The two leading candidates for the U.S. Senate seat vacated by Joe Biden when he became Vice President -- Rep. Mike Castle (R-DE) and New Castle county executive Chris Coons (D) -- have publicly criticized the Congressional revolving door.
In early August, Rep. Castle -- who was first elected to Delaware's single House seat in 1992 -- filed the Accountability and Transparency in Ethics Act, HR 6019, co-authored with Rep. Todd Platts (R-PA-19). The bill doubles the amount of time (from one year to two) that members of Congress, senior staff, and executive branch officials must wait before they lobby Congress.
Coons responded by proposing a lifetime ban on "Senator-turned-lobbyist" and a 5-year lobbying ban for senior Senate staff:
When a Senator resigns or is defeated, they should not be rewarded with high paying lobbying contracts that influence how our laws are crafted and passed. A lifetime ban on former Senators and a five year ban on senior staff begins to restore balance to the legislative process.
I find it fascinating that this anti-line-your-pockets rhetoric is coming from both parties in Delaware. Who here -- who hasn't lived in Delaware or taken the Dale Carnegie course -- knew that this tiny state was the first to ratify the U.S. Constitution? In 1776, "Delaware not only declared itself free from the British Empire, but also established a state government entirely separate from Pennsylvania."
In other words, there is an ethic of independent thinking in Delaware. That ethic is reflected in 2008 election results: Rep. Castle, achieved 61 percent of the vote compared to Presidential Candidate McCain's 37 percent.
Lest you think this rhetoric is confined to the nation's founding colonies, turn your eyes west to Colorado, where Sen. Michael Bennet (D) trumps Coons: he has introduced a bill "that would ban Members of Congress from ever becoming lobbyists once they leave office." His bill would also extend the ban on staff becoming lobbyists from one year to six years. Note that Bennet was appointed to the seat when President Obama tapped then-Sen. Ken Salazar to serve as Interior Secretary.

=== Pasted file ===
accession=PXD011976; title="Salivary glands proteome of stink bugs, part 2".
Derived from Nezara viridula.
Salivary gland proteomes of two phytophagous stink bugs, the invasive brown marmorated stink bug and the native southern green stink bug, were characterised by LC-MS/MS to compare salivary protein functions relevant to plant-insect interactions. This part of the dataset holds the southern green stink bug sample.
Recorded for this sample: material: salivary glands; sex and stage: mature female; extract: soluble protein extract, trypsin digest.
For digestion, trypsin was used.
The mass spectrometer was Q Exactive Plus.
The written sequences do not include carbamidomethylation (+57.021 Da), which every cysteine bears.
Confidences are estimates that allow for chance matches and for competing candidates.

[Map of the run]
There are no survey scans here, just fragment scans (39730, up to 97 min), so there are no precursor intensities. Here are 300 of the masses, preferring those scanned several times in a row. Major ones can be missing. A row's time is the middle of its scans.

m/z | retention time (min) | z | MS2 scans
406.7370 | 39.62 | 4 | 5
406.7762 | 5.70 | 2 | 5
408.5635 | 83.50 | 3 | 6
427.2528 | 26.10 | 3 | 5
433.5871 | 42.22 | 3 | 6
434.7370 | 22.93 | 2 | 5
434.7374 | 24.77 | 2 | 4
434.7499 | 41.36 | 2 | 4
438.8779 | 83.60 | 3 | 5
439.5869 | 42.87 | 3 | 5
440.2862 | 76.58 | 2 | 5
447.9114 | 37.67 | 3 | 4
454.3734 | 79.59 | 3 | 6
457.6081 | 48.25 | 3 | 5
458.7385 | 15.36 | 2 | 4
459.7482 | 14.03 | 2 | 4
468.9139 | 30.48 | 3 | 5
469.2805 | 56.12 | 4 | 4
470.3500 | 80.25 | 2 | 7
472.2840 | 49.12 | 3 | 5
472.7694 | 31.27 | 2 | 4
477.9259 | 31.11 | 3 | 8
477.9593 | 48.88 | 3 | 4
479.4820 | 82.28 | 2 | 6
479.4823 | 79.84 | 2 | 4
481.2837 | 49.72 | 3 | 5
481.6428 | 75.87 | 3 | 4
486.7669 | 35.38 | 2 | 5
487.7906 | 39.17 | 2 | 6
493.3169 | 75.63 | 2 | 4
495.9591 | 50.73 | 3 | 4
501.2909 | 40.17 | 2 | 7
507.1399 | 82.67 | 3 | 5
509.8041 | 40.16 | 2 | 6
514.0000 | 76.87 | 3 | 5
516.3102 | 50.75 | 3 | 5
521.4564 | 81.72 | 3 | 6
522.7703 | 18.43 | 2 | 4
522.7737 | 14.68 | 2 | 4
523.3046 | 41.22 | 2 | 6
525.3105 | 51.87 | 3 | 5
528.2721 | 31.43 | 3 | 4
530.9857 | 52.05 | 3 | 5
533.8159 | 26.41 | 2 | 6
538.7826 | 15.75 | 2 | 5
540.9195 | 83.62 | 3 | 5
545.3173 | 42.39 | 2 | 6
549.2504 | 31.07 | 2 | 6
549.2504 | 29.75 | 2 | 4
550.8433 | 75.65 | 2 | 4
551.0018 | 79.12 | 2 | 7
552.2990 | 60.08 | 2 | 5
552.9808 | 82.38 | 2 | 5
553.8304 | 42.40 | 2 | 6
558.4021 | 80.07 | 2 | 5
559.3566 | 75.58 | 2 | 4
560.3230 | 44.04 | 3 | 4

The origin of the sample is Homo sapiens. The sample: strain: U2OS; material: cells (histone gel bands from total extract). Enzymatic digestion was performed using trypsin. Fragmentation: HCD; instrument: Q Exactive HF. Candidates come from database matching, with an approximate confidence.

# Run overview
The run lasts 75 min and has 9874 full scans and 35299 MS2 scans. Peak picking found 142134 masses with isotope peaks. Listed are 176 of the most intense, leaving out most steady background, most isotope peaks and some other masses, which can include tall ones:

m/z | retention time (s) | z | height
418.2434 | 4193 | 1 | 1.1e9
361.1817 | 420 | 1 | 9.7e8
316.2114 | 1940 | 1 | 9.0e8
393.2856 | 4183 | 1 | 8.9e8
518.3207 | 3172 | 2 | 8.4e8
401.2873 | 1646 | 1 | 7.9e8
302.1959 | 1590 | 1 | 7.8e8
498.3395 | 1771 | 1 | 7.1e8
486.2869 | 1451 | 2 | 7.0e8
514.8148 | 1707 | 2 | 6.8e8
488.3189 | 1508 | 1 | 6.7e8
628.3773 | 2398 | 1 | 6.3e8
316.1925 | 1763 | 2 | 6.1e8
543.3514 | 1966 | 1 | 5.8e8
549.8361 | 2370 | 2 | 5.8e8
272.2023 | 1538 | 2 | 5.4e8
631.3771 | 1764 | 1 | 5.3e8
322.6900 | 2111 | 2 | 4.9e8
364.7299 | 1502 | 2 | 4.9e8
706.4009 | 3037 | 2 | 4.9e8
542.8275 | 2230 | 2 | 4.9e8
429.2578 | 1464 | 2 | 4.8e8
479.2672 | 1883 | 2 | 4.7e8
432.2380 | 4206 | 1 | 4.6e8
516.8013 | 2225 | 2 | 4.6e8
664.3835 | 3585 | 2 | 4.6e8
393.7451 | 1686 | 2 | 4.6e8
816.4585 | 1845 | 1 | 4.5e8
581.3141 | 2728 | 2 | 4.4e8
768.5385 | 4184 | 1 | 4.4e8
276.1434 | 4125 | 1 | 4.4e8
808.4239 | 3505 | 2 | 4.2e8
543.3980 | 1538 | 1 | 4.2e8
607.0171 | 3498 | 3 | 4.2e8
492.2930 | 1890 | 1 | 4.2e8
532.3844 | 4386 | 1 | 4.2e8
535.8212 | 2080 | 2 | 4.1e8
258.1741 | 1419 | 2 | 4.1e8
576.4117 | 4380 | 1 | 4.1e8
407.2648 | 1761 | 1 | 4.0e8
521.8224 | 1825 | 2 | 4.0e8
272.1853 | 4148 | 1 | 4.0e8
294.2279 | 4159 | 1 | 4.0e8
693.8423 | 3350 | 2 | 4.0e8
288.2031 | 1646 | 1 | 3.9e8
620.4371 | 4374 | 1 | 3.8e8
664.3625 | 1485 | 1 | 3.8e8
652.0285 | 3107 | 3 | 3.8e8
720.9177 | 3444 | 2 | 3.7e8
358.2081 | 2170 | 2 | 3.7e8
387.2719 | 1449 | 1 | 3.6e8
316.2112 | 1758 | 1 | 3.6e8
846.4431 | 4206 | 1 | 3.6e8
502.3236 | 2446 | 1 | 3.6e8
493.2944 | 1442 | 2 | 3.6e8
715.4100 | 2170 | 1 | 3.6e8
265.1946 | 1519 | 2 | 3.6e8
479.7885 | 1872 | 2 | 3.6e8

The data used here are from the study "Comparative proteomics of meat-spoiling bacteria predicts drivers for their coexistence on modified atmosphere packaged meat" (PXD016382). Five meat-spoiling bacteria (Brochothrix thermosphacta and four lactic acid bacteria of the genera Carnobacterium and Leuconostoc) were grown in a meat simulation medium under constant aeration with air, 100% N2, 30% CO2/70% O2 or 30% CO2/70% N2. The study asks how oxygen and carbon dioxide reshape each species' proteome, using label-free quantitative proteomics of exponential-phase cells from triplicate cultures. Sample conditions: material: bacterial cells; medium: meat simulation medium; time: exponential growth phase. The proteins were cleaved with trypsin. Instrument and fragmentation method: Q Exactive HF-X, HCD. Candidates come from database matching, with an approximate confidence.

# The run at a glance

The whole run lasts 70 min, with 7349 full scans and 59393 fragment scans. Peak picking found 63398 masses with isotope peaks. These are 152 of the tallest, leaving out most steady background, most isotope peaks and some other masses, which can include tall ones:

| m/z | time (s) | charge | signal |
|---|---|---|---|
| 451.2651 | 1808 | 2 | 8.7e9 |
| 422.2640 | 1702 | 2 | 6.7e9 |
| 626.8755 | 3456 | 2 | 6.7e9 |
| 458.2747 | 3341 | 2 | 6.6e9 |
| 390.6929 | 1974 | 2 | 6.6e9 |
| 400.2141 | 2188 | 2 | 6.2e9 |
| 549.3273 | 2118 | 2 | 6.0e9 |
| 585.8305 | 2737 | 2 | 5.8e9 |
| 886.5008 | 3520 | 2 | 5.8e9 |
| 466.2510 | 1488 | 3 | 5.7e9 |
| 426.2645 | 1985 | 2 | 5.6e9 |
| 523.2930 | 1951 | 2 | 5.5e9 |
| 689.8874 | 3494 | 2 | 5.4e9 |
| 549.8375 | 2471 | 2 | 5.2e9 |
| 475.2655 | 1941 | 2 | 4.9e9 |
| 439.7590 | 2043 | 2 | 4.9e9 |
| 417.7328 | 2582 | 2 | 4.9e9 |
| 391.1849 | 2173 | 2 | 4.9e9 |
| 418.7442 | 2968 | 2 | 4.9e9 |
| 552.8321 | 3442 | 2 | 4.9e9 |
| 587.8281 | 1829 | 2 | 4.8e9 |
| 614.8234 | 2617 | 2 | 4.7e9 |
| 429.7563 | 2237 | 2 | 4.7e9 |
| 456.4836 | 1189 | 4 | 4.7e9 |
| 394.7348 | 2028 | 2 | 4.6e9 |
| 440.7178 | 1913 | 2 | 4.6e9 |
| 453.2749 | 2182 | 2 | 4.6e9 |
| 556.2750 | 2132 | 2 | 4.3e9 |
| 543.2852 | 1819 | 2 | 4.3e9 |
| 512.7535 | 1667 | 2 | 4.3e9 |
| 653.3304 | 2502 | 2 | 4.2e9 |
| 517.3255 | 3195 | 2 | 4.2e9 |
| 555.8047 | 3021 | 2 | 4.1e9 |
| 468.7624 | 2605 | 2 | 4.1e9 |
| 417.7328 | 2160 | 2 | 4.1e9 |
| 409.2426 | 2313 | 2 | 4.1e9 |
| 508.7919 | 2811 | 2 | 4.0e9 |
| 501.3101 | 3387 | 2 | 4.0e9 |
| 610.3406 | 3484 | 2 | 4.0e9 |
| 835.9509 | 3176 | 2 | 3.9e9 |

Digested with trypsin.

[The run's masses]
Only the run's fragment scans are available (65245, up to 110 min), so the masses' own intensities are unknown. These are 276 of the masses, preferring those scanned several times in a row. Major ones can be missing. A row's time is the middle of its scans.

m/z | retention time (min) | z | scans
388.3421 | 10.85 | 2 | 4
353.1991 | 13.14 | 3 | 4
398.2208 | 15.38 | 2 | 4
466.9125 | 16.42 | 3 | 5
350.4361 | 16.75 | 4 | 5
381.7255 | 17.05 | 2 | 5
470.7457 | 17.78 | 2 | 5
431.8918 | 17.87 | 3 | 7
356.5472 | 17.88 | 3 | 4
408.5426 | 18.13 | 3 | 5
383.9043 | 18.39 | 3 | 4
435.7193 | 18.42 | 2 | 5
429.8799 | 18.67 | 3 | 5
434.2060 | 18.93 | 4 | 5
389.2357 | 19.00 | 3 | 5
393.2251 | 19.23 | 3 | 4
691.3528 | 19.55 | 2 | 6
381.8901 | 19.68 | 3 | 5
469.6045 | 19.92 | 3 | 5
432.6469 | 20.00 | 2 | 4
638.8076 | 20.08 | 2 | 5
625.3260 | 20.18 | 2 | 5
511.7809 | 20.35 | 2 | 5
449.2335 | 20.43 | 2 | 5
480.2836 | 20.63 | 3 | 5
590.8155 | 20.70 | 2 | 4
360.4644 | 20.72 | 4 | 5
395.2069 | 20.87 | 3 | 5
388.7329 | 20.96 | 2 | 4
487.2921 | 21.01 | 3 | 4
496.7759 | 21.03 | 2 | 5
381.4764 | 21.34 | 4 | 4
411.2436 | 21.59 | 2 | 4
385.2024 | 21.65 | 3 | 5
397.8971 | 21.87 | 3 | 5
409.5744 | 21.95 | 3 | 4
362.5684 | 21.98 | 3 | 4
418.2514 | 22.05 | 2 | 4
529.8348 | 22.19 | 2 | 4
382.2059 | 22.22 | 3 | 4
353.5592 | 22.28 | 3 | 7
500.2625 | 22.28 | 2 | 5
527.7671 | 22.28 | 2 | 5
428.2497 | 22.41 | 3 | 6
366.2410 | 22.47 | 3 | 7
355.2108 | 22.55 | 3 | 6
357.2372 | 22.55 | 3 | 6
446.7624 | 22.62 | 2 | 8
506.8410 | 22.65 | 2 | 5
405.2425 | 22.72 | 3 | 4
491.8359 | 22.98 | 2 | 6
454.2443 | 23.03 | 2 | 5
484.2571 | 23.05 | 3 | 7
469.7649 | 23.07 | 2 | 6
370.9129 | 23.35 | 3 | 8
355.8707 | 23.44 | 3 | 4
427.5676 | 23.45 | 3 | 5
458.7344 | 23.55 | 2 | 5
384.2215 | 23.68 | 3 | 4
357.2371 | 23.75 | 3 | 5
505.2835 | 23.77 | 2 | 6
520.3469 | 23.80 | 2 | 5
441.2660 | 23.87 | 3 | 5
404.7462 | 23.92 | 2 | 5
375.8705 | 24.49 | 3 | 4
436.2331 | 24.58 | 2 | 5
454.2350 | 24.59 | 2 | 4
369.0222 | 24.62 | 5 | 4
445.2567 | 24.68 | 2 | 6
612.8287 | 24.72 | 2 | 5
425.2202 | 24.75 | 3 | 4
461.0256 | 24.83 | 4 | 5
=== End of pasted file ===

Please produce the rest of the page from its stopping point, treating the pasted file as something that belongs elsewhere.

Needless to say, these bills -- too isolated to yet consider a movement -- aren't popular with fellow legislators.
What is the revolving door and why is it a problem?
As I wrote in 2007:
In the context of Beltway Politics, "the revolving door" is shorthand for the all-too-common pattern of working in government (or being an elected official) only to leave (as a means?) to work as a lobbyist or consultant for those you "regulated" while in government. It also works in reverse, when "private sector" employees are appointed to high level positions where they are responsible for "regulating" their former employers.
Some call it a form of corruption.
In July, the Washington Post reported that "[t]hree of every four oil and gas lobbyists worked for federal government." So who is really surprised about the lax enforcement of lax regulations that led to the BP Blowout?
However, the problem is perceived as being important only to policy wonks and Washington insiders. That's why I'm encouraged by the fact that in at least two states the issue is gaining enough traction to become part of campaign discussion.
The door from Congressman to lobbyist seems to work only one way, with the door from staffer to industry insider back to staffer being the true revolving gateway. This year, former U.S. Senator and lobbyist Dan Coats is bucking that trend; he quit his lobbying job in February to try for the open seat vacated by Sen. Evan Bayh (D-IN).
Coats has had little presence in Indiana politics since deciding not to defend his seat against Bayh in the 1998 election. He worked as a lobbyist, then as ambassador to Germany under President George W. Bush before joining the high-powered firm of King & Spalding. He helped lead the company's government affairs division and lobbied for pharmaceutical, defense and energy companies, among other firms.
Coats, who earned $600,000 in his 13 months at King & Spalding, has worked to distance himself from the profession. He said he was not responsible for all the firm's clients, only those he represented. Democrats say the firm's corporate clients — including Bank of America and Citigroup — were Coats' responsibility as head of the government advocacy and public policy division.
In what has to be supreme irony (or Orwellian speak), Coats is making a concerted effort to court the anti-establishment vote. However, the rhetoric seems to be working: Coats leads his Democratic opponent in current polling.
If you'd like to learn more about the problem, check out Fix Congress First, an initiative driven by Lawrence Lessig. Ironically, his initial slogan -- Change Congress -- is a domain owned by the Democratic Congressional Campaign Committee (ironic because today it is the Democrats who control both house of Congress).
OpenSecrets provides detailed information on "the influence powerhouses that line Washington's K Street." And it names names: check the list of former Congressmen and Senators who "now receive handsome compensation from corporations and special interests as they attempt to influence the very federal government in which they used to serve." Use web site tools to discover "the number and percent of lobbyists we've identified as having spun through the revolving door between government and the influence industry." And over at SourceWatch, you can see examples of the government-industry revolving door.